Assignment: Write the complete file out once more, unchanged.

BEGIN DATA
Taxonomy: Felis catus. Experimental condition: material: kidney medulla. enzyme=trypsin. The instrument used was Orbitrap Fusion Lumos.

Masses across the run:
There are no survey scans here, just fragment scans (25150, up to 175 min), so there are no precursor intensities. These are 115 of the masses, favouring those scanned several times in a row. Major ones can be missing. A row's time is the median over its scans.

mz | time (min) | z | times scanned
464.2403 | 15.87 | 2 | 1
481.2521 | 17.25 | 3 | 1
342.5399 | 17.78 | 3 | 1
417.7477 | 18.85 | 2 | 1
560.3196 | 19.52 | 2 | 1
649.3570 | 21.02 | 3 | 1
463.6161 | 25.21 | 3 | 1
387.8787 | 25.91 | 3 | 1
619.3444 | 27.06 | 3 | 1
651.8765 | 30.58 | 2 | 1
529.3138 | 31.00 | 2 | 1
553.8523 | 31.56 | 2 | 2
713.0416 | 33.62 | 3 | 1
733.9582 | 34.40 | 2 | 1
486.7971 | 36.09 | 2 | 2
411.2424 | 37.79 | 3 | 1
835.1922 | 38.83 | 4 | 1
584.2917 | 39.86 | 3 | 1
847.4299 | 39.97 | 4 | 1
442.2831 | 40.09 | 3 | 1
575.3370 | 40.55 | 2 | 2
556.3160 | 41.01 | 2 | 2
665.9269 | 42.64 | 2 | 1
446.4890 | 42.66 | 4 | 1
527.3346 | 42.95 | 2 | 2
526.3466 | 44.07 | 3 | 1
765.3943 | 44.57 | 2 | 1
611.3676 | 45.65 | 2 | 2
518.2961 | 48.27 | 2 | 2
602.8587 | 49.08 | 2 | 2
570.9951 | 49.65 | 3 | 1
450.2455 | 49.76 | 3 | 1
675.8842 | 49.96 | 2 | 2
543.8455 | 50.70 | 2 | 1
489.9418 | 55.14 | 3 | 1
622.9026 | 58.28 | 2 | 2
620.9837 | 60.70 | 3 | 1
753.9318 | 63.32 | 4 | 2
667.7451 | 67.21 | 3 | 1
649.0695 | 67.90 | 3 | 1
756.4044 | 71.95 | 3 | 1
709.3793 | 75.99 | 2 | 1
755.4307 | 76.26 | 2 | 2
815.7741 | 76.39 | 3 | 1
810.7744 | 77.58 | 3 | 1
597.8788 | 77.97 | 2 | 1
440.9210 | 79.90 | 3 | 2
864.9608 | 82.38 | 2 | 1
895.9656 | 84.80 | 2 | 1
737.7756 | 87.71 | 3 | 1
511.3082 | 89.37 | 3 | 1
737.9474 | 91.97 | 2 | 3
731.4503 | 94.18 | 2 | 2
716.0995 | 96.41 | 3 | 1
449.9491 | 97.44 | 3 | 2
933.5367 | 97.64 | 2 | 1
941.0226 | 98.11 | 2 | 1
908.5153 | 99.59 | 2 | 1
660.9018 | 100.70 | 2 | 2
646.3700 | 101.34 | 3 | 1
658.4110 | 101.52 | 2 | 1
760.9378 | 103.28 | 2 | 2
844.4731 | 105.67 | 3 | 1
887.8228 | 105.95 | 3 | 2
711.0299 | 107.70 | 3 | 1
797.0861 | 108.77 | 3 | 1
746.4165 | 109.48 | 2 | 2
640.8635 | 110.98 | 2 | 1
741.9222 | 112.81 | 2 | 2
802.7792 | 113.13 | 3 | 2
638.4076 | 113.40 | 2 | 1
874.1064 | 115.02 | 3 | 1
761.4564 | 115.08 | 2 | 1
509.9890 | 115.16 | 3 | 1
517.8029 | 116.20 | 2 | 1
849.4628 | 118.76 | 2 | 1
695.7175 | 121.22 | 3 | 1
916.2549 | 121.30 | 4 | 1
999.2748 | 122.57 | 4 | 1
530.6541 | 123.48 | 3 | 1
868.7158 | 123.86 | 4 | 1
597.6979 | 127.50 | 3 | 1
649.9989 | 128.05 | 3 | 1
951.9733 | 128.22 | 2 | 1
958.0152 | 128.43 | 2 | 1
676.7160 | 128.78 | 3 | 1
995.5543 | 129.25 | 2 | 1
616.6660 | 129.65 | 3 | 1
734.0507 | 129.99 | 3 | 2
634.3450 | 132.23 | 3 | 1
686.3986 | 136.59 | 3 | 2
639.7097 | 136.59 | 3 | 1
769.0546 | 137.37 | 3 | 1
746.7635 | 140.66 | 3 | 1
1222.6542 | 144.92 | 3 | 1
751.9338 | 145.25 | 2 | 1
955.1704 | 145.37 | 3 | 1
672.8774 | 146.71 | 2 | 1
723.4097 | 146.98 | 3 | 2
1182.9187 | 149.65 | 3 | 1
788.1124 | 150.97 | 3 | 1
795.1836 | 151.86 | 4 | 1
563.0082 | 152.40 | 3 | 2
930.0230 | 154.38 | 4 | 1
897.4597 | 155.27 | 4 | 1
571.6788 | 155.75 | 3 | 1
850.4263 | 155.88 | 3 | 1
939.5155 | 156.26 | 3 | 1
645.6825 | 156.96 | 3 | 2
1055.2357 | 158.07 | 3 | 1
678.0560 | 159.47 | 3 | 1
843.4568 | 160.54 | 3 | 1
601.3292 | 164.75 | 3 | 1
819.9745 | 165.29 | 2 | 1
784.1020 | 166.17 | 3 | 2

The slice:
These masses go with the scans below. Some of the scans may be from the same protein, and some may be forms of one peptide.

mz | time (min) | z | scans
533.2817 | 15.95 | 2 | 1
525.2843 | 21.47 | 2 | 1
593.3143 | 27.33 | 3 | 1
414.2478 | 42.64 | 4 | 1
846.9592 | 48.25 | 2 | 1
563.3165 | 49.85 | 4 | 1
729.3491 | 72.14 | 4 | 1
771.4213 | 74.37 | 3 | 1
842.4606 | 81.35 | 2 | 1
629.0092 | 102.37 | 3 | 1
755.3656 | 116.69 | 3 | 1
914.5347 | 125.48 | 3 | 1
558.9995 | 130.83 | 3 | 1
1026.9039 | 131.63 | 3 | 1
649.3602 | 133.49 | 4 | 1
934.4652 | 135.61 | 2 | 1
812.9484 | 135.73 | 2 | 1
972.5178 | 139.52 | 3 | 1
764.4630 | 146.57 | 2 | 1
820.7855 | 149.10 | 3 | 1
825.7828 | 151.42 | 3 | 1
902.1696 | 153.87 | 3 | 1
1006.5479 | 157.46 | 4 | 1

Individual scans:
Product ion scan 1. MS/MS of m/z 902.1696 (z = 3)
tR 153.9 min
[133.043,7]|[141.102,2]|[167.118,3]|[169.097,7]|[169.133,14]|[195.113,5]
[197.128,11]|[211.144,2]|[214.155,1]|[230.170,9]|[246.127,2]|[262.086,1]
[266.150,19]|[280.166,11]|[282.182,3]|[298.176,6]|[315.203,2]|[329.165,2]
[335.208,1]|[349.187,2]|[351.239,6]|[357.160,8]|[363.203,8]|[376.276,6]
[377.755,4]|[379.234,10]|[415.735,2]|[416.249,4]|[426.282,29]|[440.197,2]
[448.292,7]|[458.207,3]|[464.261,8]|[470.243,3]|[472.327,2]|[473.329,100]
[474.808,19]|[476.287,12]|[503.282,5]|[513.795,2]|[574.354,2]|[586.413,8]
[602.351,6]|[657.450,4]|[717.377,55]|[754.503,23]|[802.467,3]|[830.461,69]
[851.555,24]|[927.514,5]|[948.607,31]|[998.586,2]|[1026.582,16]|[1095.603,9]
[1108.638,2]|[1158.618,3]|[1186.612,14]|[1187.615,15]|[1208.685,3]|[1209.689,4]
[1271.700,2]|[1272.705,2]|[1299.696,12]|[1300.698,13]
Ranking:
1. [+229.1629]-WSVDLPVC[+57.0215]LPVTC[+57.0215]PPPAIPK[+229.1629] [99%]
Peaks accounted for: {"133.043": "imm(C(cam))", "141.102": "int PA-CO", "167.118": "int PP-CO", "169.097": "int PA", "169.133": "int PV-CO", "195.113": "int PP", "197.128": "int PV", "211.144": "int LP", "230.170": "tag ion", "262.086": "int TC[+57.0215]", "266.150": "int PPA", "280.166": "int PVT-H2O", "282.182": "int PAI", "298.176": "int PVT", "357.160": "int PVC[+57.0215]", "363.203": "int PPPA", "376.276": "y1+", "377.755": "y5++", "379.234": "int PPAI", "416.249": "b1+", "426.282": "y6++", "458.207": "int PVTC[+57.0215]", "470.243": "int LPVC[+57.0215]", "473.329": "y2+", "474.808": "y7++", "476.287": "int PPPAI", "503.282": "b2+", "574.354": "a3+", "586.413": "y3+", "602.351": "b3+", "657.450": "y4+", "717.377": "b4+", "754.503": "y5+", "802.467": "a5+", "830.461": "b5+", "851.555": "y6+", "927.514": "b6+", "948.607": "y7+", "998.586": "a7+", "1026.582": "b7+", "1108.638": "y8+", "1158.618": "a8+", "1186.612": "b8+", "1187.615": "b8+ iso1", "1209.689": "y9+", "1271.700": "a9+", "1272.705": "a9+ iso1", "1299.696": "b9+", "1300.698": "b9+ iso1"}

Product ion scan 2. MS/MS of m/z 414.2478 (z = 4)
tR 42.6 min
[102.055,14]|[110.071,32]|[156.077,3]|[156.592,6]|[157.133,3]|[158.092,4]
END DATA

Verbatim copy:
Taxonomy: Felis catus. Experimental condition: material: kidney medulla. enzyme=trypsin. The instrument used was Orbitrap Fusion Lumos.

Masses across the run:
There are no survey scans here, just fragment scans (25150, up to 175 min), so there are no precursor intensities. These are 115 of the masses, favouring those scanned several times in a row. Major ones can be missing. A row's time is the median over its scans.

mz | time (min) | z | times scanned
464.2403 | 15.87 | 2 | 1
481.2521 | 17.25 | 3 | 1
342.5399 | 17.78 | 3 | 1
417.7477 | 18.85 | 2 | 1
560.3196 | 19.52 | 2 | 1
649.3570 | 21.02 | 3 | 1
463.6161 | 25.21 | 3 | 1
387.8787 | 25.91 | 3 | 1
619.3444 | 27.06 | 3 | 1
651.8765 | 30.58 | 2 | 1
529.3138 | 31.00 | 2 | 1
553.8523 | 31.56 | 2 | 2
713.0416 | 33.62 | 3 | 1
733.9582 | 34.40 | 2 | 1
486.7971 | 36.09 | 2 | 2
411.2424 | 37.79 | 3 | 1
835.1922 | 38.83 | 4 | 1
584.2917 | 39.86 | 3 | 1
847.4299 | 39.97 | 4 | 1
442.2831 | 40.09 | 3 | 1
575.3370 | 40.55 | 2 | 2
556.3160 | 41.01 | 2 | 2
665.9269 | 42.64 | 2 | 1
446.4890 | 42.66 | 4 | 1
527.3346 | 42.95 | 2 | 2
526.3466 | 44.07 | 3 | 1
765.3943 | 44.57 | 2 | 1
611.3676 | 45.65 | 2 | 2
518.2961 | 48.27 | 2 | 2
602.8587 | 49.08 | 2 | 2
570.9951 | 49.65 | 3 | 1
450.2455 | 49.76 | 3 | 1
675.8842 | 49.96 | 2 | 2
543.8455 | 50.70 | 2 | 1
489.9418 | 55.14 | 3 | 1
622.9026 | 58.28 | 2 | 2
620.9837 | 60.70 | 3 | 1
753.9318 | 63.32 | 4 | 2
667.7451 | 67.21 | 3 | 1
649.0695 | 67.90 | 3 | 1
756.4044 | 71.95 | 3 | 1
709.3793 | 75.99 | 2 | 1
755.4307 | 76.26 | 2 | 2
815.7741 | 76.39 | 3 | 1
810.7744 | 77.58 | 3 | 1
597.8788 | 77.97 | 2 | 1
440.9210 | 79.90 | 3 | 2
864.9608 | 82.38 | 2 | 1
895.9656 | 84.80 | 2 | 1
737.7756 | 87.71 | 3 | 1
511.3082 | 89.37 | 3 | 1
737.9474 | 91.97 | 2 | 3
731.4503 | 94.18 | 2 | 2
716.0995 | 96.41 | 3 | 1
449.9491 | 97.44 | 3 | 2
933.5367 | 97.64 | 2 | 1
941.0226 | 98.11 | 2 | 1
908.5153 | 99.59 | 2 | 1
660.9018 | 100.70 | 2 | 2
646.3700 | 101.34 | 3 | 1
658.4110 | 101.52 | 2 | 1
760.9378 | 103.28 | 2 | 2
844.4731 | 105.67 | 3 | 1
887.8228 | 105.95 | 3 | 2
711.0299 | 107.70 | 3 | 1
797.0861 | 108.77 | 3 | 1
746.4165 | 109.48 | 2 | 2
640.8635 | 110.98 | 2 | 1
741.9222 | 112.81 | 2 | 2
802.7792 | 113.13 | 3 | 2
638.4076 | 113.40 | 2 | 1
874.1064 | 115.02 | 3 | 1
761.4564 | 115.08 | 2 | 1
509.9890 | 115.16 | 3 | 1
517.8029 | 116.20 | 2 | 1
849.4628 | 118.76 | 2 | 1
695.7175 | 121.22 | 3 | 1
916.2549 | 121.30 | 4 | 1
999.2748 | 122.57 | 4 | 1
530.6541 | 123.48 | 3 | 1
868.7158 | 123.86 | 4 | 1
597.6979 | 127.50 | 3 | 1
649.9989 | 128.05 | 3 | 1
951.9733 | 128.22 | 2 | 1
958.0152 | 128.43 | 2 | 1
676.7160 | 128.78 | 3 | 1
995.5543 | 129.25 | 2 | 1
616.6660 | 129.65 | 3 | 1
734.0507 | 129.99 | 3 | 2
634.3450 | 132.23 | 3 | 1
686.3986 | 136.59 | 3 | 2
639.7097 | 136.59 | 3 | 1
769.0546 | 137.37 | 3 | 1
746.7635 | 140.66 | 3 | 1
1222.6542 | 144.92 | 3 | 1
751.9338 | 145.25 | 2 | 1
955.1704 | 145.37 | 3 | 1
672.8774 | 146.71 | 2 | 1
723.4097 | 146.98 | 3 | 2
1182.9187 | 149.65 | 3 | 1
788.1124 | 150.97 | 3 | 1
795.1836 | 151.86 | 4 | 1
563.0082 | 152.40 | 3 | 2
930.0230 | 154.38 | 4 | 1
897.4597 | 155.27 | 4 | 1
571.6788 | 155.75 | 3 | 1
850.4263 | 155.88 | 3 | 1
939.5155 | 156.26 | 3 | 1
645.6825 | 156.96 | 3 | 2
1055.2357 | 158.07 | 3 | 1
678.0560 | 159.47 | 3 | 1
843.4568 | 160.54 | 3 | 1
601.3292 | 164.75 | 3 | 1
819.9745 | 165.29 | 2 | 1
784.1020 | 166.17 | 3 | 2

The slice:
These masses go with the scans below. Some of the scans may be from the same protein, and some may be forms of one peptide.

mz | time (min) | z | scans
533.2817 | 15.95 | 2 | 1
525.2843 | 21.47 | 2 | 1
593.3143 | 27.33 | 3 | 1
414.2478 | 42.64 | 4 | 1
846.9592 | 48.25 | 2 | 1
563.3165 | 49.85 | 4 | 1
729.3491 | 72.14 | 4 | 1
771.4213 | 74.37 | 3 | 1
842.4606 | 81.35 | 2 | 1
629.0092 | 102.37 | 3 | 1
755.3656 | 116.69 | 3 | 1
914.5347 | 125.48 | 3 | 1
558.9995 | 130.83 | 3 | 1
1026.9039 | 131.63 | 3 | 1
649.3602 | 133.49 | 4 | 1
934.4652 | 135.61 | 2 | 1
812.9484 | 135.73 | 2 | 1
972.5178 | 139.52 | 3 | 1
764.4630 | 146.57 | 2 | 1
820.7855 | 149.10 | 3 | 1
825.7828 | 151.42 | 3 | 1
902.1696 | 153.87 | 3 | 1
1006.5479 | 157.46 | 4 | 1

Individual scans:
Product ion scan 1. MS/MS of m/z 902.1696 (z = 3)
tR 153.9 min
[133.043,7]|[141.102,2]|[167.118,3]|[169.097,7]|[169.133,14]|[195.113,5]
[197.128,11]|[211.144,2]|[214.155,1]|[230.170,9]|[246.127,2]|[262.086,1]
[266.150,19]|[280.166,11]|[282.182,3]|[298.176,6]|[315.203,2]|[329.165,2]
[335.208,1]|[349.187,2]|[351.239,6]|[357.160,8]|[363.203,8]|[376.276,6]
[377.755,4]|[379.234,10]|[415.735,2]|[416.249,4]|[426.282,29]|[440.197,2]
[448.292,7]|[458.207,3]|[464.261,8]|[470.243,3]|[472.327,2]|[473.329,100]
[474.808,19]|[476.287,12]|[503.282,5]|[513.795,2]|[574.354,2]|[586.413,8]
[602.351,6]|[657.450,4]|[717.377,55]|[754.503,23]|[802.467,3]|[830.461,69]
[851.555,24]|[927.514,5]|[948.607,31]|[998.586,2]|[1026.582,16]|[1095.603,9]
[1108.638,2]|[1158.618,3]|[1186.612,14]|[1187.615,15]|[1208.685,3]|[1209.689,4]
[1271.700,2]|[1272.705,2]|[1299.696,12]|[1300.698,13]
Ranking:
1. [+229.1629]-WSVDLPVC[+57.0215]LPVTC[+57.0215]PPPAIPK[+229.1629] [99%]
Peaks accounted for: {"133.043": "imm(C(cam))", "141.102": "int PA-CO", "167.118": "int PP-CO", "169.097": "int PA", "169.133": "int PV-CO", "195.113": "int PP", "197.128": "int PV", "211.144": "int LP", "230.170": "tag ion", "262.086": "int TC[+57.0215]", "266.150": "int PPA", "280.166": "int PVT-H2O", "282.182": "int PAI", "298.176": "int PVT", "357.160": "int PVC[+57.0215]", "363.203": "int PPPA", "376.276": "y1+", "377.755": "y5++", "379.234": "int PPAI", "416.249": "b1+", "426.282": "y6++", "458.207": "int PVTC[+57.0215]", "470.243": "int LPVC[+57.0215]", "473.329": "y2+", "474.808": "y7++", "476.287": "int PPPAI", "503.282": "b2+", "574.354": "a3+", "586.413": "y3+", "602.351": "b3+", "657.450": "y4+", "717.377": "b4+", "754.503": "y5+", "802.467": "a5+", "830.461": "b5+", "851.555": "y6+", "927.514": "b6+", "948.607": "y7+", "998.586": "a7+", "1026.582": "b7+", "1108.638": "y8+", "1158.618": "a8+", "1186.612": "b8+", "1187.615": "b8+ iso1", "1209.689": "y9+", "1271.700": "a9+", "1272.705": "a9+ iso1", "1299.696": "b9+", "1300.698": "b9+ iso1"}

Product ion scan 2. MS/MS of m/z 414.2478 (z = 4)
tR 42.6 min
[102.055,14]|[110.071,32]|[156.077,3]|[156.592,6]|[157.133,3]|[158.092,4]